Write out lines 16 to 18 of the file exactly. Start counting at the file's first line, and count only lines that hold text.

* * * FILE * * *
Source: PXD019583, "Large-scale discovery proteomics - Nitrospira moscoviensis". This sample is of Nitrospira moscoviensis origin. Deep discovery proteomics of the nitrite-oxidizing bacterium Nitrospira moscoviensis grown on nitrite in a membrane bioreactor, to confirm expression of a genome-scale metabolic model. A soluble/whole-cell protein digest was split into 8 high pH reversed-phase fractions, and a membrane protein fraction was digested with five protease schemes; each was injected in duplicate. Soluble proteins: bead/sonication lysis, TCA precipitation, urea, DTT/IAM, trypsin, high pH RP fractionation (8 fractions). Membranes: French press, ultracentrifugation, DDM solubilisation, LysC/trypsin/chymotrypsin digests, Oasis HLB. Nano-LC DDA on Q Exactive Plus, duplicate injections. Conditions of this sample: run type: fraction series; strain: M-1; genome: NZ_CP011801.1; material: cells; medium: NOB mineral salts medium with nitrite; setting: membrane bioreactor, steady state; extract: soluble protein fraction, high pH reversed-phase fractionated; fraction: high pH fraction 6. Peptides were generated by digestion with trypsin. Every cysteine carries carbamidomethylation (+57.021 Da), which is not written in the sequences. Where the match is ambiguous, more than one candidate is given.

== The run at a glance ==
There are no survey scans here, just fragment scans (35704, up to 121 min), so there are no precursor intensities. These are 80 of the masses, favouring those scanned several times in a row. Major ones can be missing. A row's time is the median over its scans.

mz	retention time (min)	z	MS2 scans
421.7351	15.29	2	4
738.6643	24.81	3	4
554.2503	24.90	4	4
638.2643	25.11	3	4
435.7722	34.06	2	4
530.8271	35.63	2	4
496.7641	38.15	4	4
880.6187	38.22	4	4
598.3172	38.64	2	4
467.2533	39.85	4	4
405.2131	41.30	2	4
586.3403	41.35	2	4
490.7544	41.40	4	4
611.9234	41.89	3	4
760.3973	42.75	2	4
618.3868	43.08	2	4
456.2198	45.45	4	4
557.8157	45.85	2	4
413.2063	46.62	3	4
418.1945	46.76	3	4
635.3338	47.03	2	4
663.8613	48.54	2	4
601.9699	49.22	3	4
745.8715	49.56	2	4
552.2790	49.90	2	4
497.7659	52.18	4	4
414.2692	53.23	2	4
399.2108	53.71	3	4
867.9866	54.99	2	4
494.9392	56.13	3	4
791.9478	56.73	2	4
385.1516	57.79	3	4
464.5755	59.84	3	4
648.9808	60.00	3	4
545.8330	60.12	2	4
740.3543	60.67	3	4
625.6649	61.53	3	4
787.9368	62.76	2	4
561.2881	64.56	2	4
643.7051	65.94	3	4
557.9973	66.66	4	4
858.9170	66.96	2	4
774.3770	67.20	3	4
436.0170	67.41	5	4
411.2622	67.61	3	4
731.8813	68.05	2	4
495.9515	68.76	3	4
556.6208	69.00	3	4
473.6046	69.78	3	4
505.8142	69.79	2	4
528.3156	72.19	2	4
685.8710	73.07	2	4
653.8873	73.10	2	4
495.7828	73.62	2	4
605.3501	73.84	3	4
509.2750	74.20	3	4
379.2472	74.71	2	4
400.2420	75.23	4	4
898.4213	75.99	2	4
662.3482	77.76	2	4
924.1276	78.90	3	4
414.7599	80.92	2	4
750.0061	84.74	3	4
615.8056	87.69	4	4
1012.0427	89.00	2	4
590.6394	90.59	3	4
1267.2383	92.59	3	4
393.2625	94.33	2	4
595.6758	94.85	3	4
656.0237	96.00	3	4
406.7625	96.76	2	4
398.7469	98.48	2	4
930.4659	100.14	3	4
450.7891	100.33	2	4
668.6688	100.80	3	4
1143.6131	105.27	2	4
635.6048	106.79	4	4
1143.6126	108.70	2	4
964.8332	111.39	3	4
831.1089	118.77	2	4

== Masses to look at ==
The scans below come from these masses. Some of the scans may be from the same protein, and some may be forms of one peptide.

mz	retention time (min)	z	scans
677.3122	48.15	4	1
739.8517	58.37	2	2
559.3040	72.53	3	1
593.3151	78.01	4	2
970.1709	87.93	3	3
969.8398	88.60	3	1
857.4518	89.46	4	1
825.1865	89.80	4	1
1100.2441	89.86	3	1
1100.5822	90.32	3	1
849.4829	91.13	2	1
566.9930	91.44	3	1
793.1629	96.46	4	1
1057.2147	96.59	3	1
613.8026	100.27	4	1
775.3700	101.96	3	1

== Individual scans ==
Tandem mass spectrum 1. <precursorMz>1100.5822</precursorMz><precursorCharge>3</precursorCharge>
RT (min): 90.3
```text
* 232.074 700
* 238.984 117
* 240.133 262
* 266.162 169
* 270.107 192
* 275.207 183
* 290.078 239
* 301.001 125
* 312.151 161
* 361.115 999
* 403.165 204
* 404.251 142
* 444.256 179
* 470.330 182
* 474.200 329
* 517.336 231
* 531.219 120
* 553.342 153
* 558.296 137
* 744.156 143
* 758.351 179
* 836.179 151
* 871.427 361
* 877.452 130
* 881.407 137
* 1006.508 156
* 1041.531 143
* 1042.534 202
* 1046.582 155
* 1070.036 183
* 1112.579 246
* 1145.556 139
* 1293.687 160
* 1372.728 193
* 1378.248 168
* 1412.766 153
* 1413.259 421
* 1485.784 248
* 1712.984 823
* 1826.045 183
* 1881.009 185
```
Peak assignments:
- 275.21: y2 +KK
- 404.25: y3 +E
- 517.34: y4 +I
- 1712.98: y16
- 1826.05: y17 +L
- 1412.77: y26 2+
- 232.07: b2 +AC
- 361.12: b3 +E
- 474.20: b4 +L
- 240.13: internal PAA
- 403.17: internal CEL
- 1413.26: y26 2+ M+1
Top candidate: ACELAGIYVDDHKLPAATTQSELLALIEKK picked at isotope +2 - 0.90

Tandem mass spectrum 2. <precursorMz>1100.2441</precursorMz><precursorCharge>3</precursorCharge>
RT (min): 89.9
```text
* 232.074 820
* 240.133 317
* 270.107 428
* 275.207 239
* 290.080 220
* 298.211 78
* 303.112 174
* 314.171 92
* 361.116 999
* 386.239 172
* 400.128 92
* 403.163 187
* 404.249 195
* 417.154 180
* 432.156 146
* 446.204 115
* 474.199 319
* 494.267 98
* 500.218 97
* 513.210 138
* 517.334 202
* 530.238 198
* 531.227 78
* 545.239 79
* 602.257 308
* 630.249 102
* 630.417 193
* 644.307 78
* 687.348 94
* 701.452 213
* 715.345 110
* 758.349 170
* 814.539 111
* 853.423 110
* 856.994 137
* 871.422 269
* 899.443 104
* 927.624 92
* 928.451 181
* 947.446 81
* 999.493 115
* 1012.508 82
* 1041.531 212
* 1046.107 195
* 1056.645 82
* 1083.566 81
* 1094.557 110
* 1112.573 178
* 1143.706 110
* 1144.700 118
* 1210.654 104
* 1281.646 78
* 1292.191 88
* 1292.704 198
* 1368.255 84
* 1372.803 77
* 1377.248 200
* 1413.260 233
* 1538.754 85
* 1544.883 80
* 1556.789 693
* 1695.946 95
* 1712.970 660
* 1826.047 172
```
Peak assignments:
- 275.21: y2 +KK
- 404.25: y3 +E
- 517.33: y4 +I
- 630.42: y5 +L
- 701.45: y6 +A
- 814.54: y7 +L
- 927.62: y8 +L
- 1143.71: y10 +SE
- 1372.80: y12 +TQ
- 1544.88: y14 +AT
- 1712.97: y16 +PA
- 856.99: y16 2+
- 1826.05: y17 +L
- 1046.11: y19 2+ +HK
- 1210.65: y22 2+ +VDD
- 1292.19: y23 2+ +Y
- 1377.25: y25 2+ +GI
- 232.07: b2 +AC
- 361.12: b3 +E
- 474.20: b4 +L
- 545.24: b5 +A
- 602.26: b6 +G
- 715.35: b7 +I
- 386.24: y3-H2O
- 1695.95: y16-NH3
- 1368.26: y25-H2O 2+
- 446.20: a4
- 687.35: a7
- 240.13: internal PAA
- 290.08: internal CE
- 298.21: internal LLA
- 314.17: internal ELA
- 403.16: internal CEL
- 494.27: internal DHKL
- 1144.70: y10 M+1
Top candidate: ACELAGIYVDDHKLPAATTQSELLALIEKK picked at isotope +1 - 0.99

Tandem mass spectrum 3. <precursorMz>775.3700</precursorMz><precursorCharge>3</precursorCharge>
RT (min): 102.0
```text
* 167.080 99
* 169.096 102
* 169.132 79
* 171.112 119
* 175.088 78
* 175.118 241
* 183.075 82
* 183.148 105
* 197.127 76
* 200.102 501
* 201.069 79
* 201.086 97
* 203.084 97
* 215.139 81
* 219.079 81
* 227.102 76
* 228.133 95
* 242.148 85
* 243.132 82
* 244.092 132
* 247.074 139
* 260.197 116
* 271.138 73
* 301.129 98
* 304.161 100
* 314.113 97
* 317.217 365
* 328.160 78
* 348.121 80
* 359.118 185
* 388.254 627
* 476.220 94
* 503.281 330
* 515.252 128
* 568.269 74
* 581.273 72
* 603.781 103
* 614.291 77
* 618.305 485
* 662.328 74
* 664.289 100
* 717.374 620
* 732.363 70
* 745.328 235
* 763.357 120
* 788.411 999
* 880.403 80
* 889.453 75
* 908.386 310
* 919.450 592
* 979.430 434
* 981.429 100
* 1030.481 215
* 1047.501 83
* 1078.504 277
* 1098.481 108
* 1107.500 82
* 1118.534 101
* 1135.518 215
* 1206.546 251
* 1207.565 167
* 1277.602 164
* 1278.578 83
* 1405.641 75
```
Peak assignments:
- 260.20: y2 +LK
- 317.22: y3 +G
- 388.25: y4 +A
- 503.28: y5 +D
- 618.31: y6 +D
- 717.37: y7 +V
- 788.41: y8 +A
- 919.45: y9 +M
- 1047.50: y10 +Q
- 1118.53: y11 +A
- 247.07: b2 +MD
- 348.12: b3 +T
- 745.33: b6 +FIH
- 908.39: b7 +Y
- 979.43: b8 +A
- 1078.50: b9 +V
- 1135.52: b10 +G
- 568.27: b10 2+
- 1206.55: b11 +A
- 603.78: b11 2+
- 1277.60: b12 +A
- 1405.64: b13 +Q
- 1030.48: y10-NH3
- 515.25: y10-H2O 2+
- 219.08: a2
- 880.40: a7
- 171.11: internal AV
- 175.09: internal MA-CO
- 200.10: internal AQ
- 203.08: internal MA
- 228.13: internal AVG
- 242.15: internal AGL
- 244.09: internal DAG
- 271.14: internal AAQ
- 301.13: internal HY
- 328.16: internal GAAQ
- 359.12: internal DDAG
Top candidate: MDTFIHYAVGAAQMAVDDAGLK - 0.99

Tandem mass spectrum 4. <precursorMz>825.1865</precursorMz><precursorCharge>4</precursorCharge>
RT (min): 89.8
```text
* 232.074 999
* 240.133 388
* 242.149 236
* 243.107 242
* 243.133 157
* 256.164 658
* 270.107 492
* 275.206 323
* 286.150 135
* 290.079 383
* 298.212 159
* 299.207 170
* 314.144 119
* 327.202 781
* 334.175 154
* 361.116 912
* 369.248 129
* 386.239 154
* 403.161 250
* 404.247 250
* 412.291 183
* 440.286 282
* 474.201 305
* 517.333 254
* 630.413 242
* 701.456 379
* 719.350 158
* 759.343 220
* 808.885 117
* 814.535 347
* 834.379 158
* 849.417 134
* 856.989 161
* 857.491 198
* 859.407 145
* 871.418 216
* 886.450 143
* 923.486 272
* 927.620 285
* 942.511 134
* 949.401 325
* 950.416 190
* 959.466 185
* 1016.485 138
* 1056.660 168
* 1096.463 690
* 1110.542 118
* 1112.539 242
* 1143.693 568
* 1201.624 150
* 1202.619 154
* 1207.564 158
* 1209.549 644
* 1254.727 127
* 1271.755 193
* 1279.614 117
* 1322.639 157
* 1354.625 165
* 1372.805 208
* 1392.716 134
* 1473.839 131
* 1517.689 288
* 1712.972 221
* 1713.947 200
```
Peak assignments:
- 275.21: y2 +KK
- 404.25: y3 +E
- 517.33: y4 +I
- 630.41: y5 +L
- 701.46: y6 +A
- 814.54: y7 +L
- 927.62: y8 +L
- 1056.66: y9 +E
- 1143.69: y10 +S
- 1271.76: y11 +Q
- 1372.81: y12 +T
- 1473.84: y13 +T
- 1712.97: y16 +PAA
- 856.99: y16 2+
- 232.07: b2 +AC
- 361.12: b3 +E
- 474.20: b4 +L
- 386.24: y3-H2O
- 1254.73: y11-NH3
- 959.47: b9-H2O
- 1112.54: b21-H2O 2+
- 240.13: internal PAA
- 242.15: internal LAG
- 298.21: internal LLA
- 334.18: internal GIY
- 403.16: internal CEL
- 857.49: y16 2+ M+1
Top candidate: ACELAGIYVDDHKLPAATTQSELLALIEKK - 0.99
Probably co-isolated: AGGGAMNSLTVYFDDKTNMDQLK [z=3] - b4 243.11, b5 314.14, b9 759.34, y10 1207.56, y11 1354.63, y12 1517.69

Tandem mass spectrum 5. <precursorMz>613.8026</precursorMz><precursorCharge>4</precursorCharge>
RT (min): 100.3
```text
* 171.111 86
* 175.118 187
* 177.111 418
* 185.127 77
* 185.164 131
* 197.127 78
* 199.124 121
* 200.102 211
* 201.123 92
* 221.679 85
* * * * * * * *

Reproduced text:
586.3403	41.35	2	4
490.7544	41.40	4	4
611.9234	41.89	3	4